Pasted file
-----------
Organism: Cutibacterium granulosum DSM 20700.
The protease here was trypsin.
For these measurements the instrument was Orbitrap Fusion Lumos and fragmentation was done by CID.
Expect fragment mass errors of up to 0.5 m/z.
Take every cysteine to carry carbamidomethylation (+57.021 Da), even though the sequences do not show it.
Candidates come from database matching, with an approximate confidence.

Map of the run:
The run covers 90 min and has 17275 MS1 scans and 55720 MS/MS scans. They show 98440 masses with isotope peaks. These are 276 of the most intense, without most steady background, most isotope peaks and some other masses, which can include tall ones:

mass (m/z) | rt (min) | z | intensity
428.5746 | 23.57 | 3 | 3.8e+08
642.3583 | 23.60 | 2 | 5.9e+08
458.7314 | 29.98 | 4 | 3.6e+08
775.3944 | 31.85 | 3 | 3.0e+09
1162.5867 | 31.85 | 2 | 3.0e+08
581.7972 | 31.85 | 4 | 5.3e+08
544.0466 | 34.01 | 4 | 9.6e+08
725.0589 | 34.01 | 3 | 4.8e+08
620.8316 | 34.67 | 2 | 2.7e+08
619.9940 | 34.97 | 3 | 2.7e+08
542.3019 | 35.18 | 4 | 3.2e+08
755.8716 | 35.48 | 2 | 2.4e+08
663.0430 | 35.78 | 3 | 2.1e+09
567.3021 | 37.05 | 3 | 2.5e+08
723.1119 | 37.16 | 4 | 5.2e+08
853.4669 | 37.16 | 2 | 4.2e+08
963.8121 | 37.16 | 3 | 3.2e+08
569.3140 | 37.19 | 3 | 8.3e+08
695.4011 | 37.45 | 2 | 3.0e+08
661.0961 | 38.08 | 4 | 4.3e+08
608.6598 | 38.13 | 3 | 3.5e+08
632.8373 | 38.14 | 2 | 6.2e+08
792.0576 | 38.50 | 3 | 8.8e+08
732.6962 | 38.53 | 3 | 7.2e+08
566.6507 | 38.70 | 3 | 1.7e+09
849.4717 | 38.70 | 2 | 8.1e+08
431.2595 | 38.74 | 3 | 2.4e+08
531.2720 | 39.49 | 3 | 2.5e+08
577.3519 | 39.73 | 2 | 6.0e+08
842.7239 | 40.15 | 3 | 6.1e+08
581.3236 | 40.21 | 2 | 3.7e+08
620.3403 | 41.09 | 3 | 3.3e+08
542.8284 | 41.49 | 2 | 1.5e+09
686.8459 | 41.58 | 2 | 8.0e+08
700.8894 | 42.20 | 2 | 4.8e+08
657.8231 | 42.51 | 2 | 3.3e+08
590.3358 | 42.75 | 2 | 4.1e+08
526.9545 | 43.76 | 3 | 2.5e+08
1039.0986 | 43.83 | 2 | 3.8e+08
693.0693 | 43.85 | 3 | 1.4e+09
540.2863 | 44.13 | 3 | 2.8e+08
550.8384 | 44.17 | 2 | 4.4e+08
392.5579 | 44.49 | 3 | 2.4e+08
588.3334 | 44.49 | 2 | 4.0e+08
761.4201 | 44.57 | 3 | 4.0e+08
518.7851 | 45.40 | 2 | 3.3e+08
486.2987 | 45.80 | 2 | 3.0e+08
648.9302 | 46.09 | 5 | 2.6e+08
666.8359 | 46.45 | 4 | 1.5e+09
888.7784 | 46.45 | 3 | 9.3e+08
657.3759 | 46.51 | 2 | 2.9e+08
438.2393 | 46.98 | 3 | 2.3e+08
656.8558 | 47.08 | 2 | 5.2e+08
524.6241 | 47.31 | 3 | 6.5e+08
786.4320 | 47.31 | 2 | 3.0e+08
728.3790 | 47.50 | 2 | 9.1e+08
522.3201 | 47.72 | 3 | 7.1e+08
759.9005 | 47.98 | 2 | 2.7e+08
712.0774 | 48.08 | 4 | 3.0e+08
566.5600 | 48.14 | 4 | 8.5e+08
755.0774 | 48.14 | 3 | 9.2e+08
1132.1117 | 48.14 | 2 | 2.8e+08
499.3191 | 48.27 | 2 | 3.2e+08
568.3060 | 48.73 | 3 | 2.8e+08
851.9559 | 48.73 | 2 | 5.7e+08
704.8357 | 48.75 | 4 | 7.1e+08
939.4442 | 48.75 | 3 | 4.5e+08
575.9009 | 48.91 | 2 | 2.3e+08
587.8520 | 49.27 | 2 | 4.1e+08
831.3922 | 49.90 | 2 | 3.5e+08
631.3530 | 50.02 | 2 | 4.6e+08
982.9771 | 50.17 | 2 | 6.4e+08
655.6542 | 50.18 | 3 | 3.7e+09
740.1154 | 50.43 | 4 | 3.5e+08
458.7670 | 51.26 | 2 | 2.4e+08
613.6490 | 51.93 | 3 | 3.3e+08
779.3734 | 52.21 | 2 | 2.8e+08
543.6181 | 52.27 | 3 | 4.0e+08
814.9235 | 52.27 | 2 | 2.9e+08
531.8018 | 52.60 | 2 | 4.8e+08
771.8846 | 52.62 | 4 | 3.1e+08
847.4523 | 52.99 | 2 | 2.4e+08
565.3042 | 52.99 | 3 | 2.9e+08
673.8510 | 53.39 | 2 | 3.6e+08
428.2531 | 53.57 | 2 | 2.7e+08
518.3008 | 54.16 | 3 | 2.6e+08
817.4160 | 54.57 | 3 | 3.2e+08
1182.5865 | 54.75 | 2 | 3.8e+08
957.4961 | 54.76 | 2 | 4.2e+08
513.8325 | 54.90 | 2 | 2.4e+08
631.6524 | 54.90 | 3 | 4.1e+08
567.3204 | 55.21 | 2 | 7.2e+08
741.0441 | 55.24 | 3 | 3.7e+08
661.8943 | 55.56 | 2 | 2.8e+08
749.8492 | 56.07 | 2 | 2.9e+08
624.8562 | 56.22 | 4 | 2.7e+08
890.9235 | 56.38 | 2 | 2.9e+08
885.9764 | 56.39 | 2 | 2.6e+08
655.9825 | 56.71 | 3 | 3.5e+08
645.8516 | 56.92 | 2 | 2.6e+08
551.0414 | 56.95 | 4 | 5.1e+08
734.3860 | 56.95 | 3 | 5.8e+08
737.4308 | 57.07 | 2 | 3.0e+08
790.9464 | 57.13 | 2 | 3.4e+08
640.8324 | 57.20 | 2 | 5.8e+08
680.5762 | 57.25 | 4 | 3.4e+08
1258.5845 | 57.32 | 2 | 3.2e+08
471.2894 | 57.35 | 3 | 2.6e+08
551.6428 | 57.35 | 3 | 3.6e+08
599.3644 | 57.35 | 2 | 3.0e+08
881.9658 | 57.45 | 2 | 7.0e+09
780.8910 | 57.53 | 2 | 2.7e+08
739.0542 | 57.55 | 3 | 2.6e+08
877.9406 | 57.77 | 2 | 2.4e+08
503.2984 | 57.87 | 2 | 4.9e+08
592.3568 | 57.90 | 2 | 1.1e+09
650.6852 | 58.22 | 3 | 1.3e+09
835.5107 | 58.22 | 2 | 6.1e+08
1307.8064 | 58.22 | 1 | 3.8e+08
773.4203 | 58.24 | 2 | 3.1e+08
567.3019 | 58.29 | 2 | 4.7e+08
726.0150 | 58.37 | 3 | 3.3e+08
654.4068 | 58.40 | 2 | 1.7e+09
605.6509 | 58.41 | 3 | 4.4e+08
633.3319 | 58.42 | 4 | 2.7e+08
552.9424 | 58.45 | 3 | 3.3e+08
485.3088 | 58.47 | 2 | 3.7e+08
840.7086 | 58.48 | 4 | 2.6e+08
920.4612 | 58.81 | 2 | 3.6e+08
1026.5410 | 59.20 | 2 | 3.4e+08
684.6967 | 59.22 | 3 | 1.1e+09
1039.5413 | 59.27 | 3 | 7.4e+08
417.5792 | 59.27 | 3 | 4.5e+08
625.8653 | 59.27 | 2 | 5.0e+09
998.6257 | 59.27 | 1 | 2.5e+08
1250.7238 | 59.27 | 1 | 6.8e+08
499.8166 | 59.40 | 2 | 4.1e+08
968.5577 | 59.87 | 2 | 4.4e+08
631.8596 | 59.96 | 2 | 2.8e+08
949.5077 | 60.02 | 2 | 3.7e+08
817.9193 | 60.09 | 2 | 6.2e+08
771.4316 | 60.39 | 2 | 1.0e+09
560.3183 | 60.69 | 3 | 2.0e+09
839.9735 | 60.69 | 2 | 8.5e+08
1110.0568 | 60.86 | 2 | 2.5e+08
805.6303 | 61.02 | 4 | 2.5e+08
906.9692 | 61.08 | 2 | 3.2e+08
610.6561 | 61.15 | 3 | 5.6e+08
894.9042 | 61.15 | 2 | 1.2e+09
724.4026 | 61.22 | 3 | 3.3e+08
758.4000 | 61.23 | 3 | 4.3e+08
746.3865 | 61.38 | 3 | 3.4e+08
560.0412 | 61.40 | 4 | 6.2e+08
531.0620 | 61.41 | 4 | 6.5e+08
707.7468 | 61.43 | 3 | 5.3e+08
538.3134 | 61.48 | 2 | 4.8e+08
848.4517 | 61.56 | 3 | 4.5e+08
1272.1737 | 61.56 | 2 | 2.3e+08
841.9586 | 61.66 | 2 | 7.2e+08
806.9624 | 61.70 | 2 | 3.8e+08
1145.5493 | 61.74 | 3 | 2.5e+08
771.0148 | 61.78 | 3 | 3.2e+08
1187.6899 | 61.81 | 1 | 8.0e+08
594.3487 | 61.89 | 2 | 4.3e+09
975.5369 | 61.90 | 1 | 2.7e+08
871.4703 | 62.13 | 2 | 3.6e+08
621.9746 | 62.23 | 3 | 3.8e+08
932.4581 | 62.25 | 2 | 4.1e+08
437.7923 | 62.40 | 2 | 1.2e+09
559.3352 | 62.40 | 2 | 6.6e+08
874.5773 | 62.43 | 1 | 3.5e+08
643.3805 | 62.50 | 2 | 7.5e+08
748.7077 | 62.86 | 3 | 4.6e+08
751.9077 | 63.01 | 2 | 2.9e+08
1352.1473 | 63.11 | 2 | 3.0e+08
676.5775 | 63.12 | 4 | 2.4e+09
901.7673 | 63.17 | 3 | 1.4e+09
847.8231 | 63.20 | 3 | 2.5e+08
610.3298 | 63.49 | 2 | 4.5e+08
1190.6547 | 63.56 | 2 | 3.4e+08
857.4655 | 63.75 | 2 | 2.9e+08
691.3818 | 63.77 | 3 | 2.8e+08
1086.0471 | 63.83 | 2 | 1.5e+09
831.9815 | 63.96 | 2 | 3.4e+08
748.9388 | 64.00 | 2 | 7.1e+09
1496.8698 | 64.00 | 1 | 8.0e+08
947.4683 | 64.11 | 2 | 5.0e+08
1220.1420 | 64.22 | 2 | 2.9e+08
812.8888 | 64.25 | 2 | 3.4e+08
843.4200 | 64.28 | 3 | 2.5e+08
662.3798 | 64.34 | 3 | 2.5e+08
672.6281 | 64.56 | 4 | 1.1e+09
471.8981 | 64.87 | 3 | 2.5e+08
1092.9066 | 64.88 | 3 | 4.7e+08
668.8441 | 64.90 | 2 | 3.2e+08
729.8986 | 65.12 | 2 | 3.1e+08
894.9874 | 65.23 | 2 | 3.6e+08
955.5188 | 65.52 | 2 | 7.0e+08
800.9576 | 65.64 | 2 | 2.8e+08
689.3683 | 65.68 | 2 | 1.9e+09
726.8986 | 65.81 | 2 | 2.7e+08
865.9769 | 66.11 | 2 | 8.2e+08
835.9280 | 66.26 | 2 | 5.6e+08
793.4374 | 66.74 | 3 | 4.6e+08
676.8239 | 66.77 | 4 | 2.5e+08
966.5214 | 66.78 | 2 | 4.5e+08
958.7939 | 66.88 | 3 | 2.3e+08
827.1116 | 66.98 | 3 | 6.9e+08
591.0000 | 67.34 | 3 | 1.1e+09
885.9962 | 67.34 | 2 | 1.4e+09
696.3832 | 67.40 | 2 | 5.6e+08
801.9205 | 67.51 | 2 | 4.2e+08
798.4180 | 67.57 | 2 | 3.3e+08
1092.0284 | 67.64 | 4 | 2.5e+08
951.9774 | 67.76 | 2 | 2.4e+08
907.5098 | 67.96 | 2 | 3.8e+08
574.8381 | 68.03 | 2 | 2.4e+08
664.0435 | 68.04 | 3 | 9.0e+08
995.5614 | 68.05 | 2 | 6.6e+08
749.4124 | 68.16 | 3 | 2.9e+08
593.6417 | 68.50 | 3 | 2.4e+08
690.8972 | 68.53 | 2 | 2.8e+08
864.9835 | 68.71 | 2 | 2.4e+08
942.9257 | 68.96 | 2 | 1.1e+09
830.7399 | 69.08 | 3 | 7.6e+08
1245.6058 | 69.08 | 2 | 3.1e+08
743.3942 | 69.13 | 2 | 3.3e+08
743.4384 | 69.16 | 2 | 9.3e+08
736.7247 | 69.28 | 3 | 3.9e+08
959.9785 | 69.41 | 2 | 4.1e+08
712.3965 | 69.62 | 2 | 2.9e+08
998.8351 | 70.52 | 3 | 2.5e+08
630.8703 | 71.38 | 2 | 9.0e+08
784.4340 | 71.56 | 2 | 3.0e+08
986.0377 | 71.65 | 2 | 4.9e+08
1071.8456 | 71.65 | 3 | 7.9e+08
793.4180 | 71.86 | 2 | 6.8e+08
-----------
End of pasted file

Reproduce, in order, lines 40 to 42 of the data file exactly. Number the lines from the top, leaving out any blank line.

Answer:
581.3236 | 40.21 | 2 | 3.7e+08
620.3403 | 41.09 | 3 | 3.3e+08
542.8284 | 41.49 | 2 | 1.5e+09